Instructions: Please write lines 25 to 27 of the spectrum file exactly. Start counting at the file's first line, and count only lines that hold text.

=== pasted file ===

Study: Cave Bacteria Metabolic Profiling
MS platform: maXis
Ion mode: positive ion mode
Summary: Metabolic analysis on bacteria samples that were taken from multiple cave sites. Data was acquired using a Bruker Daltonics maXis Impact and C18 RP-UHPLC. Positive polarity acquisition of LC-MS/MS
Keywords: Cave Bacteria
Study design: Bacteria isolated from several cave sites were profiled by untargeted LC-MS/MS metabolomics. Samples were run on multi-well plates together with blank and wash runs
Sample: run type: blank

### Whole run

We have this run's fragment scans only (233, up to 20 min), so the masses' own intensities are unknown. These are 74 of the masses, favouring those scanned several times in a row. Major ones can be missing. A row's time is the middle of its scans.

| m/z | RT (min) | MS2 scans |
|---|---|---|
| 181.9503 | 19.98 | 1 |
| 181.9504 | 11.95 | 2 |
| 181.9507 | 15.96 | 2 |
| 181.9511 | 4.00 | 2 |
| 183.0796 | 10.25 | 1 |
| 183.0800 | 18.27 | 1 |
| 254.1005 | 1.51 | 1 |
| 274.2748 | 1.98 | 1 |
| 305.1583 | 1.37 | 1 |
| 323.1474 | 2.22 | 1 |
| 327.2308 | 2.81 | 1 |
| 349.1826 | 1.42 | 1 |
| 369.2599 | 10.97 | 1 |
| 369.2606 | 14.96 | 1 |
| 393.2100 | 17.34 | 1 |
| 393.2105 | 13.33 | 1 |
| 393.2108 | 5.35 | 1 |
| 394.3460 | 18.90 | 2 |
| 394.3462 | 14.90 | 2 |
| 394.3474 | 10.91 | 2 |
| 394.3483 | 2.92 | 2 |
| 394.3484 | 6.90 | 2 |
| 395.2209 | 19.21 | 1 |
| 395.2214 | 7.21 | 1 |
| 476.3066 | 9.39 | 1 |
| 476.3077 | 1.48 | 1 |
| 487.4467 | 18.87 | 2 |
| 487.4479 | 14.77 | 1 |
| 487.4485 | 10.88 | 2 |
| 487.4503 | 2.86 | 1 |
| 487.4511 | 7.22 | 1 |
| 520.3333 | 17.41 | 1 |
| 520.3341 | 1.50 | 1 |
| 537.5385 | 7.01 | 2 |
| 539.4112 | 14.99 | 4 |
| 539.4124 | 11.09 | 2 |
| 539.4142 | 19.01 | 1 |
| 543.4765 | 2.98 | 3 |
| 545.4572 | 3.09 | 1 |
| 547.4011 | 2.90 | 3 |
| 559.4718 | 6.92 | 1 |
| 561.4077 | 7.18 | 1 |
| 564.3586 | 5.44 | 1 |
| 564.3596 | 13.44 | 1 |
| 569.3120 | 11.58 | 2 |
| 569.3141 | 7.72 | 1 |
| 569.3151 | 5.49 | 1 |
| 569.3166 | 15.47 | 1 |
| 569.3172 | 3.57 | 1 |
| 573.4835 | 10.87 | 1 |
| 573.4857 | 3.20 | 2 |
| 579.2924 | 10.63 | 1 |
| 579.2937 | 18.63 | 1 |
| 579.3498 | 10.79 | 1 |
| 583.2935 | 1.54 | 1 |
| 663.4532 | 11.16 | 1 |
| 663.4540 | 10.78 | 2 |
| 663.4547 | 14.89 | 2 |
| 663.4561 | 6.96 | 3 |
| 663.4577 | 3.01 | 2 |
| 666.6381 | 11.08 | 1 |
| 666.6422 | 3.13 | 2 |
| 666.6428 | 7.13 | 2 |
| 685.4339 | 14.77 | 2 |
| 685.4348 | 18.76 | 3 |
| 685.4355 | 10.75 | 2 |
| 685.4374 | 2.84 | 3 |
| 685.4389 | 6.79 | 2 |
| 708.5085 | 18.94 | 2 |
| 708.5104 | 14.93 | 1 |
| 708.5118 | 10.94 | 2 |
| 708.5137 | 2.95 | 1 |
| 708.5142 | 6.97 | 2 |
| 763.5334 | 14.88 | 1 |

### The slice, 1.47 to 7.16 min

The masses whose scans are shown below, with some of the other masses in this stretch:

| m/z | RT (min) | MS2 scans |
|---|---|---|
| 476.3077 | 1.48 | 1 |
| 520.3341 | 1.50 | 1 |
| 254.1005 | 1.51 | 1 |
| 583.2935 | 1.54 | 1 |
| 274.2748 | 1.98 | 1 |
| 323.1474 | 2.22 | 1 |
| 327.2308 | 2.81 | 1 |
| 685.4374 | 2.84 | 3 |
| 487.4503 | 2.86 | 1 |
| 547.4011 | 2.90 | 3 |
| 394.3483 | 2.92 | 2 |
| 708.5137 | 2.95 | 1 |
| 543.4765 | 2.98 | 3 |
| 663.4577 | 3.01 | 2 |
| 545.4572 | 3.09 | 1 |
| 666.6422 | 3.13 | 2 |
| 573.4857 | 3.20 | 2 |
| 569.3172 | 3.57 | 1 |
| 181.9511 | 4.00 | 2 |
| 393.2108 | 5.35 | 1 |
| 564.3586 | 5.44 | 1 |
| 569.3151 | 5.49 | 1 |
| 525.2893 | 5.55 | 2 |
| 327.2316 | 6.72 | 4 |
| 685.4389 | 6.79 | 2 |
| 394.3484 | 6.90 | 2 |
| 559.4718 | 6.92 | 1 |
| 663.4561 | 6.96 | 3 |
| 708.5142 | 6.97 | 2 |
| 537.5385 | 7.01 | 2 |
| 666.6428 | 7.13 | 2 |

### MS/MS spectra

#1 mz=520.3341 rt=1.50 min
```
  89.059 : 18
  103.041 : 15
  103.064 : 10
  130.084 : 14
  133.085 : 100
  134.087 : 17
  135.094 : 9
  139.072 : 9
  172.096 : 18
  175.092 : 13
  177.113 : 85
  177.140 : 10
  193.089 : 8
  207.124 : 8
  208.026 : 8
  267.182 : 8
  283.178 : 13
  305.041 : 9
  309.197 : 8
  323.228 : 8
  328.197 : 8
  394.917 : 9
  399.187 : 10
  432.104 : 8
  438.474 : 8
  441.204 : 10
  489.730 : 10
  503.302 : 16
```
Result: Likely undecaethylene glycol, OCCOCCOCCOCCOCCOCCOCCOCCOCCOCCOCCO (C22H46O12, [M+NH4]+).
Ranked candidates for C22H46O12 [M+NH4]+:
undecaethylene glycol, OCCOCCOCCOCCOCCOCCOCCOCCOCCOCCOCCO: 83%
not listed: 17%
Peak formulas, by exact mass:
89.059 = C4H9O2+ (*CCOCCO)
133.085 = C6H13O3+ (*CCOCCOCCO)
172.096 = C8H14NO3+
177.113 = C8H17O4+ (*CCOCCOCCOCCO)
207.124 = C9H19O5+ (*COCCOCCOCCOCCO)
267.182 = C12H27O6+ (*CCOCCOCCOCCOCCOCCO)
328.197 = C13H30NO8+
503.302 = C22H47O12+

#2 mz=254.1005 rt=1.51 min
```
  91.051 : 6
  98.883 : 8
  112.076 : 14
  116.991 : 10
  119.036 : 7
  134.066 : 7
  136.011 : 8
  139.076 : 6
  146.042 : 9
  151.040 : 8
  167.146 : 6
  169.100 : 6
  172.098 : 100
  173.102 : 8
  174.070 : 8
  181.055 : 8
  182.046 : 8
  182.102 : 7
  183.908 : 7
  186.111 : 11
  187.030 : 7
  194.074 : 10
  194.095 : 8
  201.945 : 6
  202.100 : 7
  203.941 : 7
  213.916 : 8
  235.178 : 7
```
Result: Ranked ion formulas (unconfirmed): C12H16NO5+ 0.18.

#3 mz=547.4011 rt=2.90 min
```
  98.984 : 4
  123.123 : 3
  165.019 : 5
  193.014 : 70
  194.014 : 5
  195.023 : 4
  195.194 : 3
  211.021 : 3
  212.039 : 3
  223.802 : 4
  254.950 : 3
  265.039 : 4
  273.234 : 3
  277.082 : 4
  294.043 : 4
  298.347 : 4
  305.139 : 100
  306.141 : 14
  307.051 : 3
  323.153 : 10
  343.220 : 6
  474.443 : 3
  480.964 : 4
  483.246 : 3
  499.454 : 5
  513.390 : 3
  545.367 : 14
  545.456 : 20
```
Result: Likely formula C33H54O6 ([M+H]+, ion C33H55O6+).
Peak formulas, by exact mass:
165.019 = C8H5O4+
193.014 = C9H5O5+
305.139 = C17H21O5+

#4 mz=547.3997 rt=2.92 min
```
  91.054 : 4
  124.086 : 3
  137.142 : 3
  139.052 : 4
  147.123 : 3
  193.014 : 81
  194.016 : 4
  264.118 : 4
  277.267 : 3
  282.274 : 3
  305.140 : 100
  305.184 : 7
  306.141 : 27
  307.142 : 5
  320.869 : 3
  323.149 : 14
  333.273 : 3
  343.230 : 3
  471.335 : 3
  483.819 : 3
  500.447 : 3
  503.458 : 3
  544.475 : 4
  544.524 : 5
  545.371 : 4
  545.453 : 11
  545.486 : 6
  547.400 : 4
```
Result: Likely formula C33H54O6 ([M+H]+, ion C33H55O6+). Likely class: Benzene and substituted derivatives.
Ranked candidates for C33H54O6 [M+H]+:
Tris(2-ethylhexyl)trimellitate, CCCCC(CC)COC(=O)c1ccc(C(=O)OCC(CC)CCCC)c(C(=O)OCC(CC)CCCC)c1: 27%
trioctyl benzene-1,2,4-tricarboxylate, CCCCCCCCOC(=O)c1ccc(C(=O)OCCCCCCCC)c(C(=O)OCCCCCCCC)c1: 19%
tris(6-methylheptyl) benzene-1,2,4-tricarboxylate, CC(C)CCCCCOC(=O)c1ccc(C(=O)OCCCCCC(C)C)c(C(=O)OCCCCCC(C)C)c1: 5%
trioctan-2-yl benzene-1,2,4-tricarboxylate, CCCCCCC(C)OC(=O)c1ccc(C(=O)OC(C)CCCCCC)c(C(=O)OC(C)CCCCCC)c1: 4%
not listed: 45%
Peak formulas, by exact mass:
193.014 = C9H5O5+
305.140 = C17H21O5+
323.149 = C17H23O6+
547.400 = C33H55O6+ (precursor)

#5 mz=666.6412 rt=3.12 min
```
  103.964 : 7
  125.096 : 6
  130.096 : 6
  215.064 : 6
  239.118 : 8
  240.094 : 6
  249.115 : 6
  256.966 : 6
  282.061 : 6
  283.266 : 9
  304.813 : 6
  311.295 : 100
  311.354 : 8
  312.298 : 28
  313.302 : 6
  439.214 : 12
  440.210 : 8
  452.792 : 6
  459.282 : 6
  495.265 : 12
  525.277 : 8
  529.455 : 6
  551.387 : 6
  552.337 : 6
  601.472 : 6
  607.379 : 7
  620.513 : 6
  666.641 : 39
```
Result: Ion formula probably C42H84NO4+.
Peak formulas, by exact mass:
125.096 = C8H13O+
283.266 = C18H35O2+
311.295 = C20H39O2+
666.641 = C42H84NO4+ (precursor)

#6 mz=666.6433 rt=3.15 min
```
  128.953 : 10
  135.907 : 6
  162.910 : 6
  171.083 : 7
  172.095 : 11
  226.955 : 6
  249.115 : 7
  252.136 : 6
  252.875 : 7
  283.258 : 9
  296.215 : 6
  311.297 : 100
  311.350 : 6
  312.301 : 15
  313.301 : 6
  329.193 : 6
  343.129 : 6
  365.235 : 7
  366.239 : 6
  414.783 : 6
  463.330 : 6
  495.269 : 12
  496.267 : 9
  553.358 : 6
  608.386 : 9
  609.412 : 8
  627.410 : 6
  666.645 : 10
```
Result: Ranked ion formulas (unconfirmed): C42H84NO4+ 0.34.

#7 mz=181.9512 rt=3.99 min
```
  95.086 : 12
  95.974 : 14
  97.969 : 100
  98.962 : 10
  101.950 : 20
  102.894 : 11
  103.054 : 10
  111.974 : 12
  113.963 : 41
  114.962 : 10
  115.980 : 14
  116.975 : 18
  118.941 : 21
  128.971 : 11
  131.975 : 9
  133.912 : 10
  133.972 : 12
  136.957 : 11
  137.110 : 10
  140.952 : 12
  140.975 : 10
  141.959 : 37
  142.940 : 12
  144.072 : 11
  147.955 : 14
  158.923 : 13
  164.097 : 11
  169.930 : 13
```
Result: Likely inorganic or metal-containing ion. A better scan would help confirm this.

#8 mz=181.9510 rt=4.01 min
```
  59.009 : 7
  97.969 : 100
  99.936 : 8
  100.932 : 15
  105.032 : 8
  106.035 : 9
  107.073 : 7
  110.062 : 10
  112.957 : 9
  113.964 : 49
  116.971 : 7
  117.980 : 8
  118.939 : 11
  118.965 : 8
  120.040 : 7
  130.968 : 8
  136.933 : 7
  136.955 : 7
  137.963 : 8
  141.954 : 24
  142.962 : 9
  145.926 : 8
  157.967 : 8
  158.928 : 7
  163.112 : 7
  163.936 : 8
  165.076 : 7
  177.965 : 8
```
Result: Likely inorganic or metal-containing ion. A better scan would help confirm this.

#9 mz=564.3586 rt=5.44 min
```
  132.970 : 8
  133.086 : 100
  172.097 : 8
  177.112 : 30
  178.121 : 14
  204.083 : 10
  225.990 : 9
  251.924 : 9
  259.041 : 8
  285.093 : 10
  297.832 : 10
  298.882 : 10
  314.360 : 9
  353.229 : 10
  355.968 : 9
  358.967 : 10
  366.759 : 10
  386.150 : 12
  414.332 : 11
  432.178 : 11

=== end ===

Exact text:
| 369.2606 | 14.96 | 1 |
| 393.2100 | 17.34 | 1 |
| 393.2105 | 13.33 | 1 |